Deaths call for DUI law action



 On the evening of July 8, 2013, Maegan Spindler, 25, and her co-worker Dr. Robert Klumb were returning to their motel in Pickstown when they were struck and killed by accused drunk driver, Ronald Fischer. 

R o n a l d F i s che r ’s blood alcohol content was 0.232, n e a r l y three times the South Dakota legal limit for driving, which is 0.08. Fischer was charged with two counts of vehicular homicide, both carrying a maximum of 15 years in prison, a $30,000 fine or both and two counts of manslaughter in the first degree, both of which carries a maximum life sentence, a $50,000 fine or both. He was also charged with first-offense drunken driving, which is a misdemeanor in the state of South Dakota and carries a maximum of one year in jail and a $2,000 fine. 

The National Transportation Safety Board states, “Alcohol impaired driving in the United States takes 10,000 lives every year, and injures 173,000. Americans believe impaired driving is dangerous, yet there are still 300,000 alcohol-impaired trips everyday.” 

“After my daughters death we looked into the DUI laws of South Dakota,” said Gregg Spindler, father of Meagan Spindler, “South Dakota can be a leader … The United States needs to change its attitude towards drunk driving.” 

Gregg and Susan Spindler have dedicated their time and energy to researching the DUI laws in not only South Dakota, but the laws of other countries as well.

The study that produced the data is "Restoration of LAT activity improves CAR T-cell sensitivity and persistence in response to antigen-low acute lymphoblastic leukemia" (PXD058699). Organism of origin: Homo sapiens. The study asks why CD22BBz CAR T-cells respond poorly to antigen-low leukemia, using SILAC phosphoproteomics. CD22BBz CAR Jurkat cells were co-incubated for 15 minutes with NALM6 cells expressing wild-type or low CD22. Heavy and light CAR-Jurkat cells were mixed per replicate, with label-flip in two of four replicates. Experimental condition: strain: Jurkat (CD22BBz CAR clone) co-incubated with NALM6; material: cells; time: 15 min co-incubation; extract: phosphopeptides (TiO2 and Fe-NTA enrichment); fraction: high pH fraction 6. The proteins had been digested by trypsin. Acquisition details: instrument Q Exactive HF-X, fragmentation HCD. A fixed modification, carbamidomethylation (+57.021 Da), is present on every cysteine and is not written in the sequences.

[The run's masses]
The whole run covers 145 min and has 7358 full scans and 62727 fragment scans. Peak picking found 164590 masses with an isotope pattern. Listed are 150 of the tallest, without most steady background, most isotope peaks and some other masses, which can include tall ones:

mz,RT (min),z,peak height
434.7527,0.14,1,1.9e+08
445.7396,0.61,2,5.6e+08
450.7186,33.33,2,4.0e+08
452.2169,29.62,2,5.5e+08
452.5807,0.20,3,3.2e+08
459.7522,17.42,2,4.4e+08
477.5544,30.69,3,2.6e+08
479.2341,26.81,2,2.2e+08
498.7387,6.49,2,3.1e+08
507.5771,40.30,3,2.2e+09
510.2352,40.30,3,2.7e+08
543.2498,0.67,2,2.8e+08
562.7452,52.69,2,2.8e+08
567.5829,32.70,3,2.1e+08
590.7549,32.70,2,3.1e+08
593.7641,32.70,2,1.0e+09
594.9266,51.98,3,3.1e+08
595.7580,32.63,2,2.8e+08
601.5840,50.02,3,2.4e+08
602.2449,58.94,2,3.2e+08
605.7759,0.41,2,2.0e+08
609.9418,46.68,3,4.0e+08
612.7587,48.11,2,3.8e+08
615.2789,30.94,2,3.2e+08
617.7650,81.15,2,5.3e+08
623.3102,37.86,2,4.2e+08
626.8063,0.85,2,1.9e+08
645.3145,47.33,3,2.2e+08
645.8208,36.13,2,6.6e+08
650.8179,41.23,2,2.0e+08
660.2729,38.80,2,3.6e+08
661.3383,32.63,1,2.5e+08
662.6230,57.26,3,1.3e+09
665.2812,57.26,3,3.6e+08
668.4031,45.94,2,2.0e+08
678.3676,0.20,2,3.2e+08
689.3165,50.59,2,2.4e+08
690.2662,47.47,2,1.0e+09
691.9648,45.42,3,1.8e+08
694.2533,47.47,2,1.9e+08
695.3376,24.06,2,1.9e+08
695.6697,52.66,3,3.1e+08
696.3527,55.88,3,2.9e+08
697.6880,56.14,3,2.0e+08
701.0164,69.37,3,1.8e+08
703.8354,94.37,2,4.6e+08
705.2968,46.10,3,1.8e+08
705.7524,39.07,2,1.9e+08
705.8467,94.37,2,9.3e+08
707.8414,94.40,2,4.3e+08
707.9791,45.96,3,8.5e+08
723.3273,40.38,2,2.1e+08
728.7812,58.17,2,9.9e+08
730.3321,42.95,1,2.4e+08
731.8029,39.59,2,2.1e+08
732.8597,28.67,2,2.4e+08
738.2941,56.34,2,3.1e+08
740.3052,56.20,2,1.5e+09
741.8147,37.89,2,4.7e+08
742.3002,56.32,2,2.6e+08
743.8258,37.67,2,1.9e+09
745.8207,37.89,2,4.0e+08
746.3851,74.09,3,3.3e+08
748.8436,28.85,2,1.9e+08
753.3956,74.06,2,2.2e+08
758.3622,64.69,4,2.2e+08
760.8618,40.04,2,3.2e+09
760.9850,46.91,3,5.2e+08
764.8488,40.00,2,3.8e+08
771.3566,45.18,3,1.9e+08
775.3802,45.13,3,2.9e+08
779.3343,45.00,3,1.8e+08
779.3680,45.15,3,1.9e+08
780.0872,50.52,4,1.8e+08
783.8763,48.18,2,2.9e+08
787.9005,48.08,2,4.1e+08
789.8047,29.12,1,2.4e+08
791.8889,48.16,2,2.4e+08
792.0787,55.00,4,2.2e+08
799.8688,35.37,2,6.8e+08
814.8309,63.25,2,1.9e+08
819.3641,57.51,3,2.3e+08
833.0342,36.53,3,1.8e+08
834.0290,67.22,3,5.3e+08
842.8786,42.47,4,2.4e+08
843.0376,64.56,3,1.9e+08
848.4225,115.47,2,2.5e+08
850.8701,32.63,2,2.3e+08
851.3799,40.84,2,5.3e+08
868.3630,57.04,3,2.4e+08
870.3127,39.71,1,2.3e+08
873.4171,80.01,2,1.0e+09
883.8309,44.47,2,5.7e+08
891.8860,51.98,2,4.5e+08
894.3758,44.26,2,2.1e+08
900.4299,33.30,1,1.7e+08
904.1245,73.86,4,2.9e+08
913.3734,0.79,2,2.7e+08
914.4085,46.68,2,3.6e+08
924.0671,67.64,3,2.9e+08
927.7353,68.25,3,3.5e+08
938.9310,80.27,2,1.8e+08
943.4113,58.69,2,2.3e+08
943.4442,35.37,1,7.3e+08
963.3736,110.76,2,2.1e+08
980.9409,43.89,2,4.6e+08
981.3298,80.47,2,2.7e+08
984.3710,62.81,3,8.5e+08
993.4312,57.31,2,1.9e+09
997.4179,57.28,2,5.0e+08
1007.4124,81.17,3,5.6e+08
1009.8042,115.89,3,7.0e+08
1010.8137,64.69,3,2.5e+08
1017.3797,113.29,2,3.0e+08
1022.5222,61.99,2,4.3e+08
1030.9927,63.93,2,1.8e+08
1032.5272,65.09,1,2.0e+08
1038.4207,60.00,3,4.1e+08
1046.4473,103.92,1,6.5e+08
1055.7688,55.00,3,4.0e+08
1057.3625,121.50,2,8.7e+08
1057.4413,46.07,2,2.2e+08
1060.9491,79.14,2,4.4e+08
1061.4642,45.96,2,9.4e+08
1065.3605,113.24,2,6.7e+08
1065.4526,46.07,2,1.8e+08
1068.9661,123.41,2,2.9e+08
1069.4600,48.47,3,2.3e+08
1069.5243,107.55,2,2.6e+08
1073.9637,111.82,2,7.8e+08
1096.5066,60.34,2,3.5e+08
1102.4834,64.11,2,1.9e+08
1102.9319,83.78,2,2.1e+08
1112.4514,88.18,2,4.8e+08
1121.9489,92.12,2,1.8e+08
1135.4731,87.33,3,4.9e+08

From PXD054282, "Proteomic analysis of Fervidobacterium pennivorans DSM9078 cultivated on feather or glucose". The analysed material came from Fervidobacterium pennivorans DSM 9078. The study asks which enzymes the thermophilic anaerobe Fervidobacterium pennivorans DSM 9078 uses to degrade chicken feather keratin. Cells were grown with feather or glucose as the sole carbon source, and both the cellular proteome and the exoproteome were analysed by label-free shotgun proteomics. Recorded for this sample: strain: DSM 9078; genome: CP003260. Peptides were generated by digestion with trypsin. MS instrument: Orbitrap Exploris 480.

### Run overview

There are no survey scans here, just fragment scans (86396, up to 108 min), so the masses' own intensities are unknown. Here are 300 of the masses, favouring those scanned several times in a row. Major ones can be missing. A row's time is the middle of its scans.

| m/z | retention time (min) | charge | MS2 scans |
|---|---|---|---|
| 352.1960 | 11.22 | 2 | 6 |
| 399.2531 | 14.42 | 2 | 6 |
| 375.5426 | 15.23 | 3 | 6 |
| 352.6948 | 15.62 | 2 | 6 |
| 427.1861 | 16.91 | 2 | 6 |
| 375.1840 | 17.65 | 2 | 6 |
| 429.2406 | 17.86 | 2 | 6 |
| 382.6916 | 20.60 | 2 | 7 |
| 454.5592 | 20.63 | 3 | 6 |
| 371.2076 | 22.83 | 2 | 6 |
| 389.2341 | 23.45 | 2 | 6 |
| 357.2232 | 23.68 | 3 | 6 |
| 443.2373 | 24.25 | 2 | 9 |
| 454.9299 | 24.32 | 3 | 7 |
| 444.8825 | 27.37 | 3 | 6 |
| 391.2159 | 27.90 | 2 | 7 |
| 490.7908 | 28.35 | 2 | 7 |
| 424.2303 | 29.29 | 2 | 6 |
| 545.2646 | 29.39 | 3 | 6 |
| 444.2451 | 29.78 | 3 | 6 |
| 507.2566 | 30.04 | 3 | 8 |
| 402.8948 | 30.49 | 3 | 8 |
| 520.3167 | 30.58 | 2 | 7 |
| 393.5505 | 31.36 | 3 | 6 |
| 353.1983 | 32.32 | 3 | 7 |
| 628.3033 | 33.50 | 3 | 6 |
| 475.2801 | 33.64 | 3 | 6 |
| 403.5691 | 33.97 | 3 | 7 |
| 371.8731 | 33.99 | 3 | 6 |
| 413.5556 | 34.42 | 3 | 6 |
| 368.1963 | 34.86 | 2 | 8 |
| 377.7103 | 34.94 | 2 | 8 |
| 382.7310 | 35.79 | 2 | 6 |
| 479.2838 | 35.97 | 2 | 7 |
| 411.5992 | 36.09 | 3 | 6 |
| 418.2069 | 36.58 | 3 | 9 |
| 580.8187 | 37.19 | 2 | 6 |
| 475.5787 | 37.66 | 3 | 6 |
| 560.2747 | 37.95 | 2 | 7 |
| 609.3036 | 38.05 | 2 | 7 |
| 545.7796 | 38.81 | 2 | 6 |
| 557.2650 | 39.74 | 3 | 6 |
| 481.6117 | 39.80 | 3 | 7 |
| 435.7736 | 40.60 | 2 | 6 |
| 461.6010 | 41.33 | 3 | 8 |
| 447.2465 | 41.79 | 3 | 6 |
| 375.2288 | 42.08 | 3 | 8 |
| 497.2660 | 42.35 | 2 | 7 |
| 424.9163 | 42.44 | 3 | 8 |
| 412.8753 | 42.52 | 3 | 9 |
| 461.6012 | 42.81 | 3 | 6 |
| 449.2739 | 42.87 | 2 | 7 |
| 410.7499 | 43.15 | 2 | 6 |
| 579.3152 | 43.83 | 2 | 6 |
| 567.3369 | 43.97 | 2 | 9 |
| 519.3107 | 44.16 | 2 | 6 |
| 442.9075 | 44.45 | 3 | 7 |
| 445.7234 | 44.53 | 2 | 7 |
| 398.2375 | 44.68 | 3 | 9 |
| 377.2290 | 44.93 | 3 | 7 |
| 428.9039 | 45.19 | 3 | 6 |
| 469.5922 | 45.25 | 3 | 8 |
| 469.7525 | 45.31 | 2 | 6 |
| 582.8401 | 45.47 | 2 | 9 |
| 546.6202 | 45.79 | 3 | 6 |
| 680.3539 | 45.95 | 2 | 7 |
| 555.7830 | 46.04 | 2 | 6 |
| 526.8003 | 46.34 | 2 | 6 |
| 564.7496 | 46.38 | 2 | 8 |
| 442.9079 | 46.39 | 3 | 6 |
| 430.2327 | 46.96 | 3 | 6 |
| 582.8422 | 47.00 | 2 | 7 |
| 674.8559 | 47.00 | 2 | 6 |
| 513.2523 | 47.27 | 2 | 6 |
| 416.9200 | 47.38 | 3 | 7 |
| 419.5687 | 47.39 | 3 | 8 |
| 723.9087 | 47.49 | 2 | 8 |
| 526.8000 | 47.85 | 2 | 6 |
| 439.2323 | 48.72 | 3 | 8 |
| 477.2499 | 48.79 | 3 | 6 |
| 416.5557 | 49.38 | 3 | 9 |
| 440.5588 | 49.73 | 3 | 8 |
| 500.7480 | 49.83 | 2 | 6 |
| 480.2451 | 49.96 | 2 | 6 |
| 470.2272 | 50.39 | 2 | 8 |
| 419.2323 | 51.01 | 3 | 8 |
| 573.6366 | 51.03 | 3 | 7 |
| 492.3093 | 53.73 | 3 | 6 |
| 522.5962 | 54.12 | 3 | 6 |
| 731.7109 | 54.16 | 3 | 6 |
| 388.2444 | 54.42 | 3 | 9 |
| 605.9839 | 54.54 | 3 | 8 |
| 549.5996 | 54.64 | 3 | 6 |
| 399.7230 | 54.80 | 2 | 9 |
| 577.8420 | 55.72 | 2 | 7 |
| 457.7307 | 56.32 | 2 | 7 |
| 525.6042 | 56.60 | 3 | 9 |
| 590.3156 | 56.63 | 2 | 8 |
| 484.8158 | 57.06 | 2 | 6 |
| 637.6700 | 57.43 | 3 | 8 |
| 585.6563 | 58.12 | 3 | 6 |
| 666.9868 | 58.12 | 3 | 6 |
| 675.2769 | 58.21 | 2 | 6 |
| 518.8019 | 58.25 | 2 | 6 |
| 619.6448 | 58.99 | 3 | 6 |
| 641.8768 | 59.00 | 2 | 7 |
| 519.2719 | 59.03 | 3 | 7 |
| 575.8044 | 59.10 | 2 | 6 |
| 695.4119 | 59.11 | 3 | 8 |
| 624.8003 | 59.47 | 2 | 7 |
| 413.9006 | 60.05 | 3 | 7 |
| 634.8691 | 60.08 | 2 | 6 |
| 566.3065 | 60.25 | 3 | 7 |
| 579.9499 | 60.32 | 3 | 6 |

“Some areas in Europe have cut their numbers of fatalities from drunk driving in half just by simply making harsher consequences,” Spindler said. “I’m not saying the U.S. should ban alcohol, I’m saying if the consequences were higher, maybe less people would get behind the wheel while under the influence.” 

In South Dakota, first-time offenders will get their license revoked anywhere from 30 days to one year. The DMV states “ 

In some cases you may be allowed to drive to and from work, or to an approved alcohol counseling program.” 

Second-time offenders will get their license revoked for at least a year, and may be allowed to drive to work. 

According to the international DUI database, “Drink, Drive, Lose” the legal limit for BAC in France is 0.05 and the law for first time offenders states their car is to be confiscated, their license revoked for three years, carries a possibility of one year in jail and a $1,000 fine. They also have scanners set up on busy streets and freeways to try to monitor the roads and have an extra eye for drunk drivers. 

With these consequences the death rates due to drunk driving have significantly decreased almost 32 percent.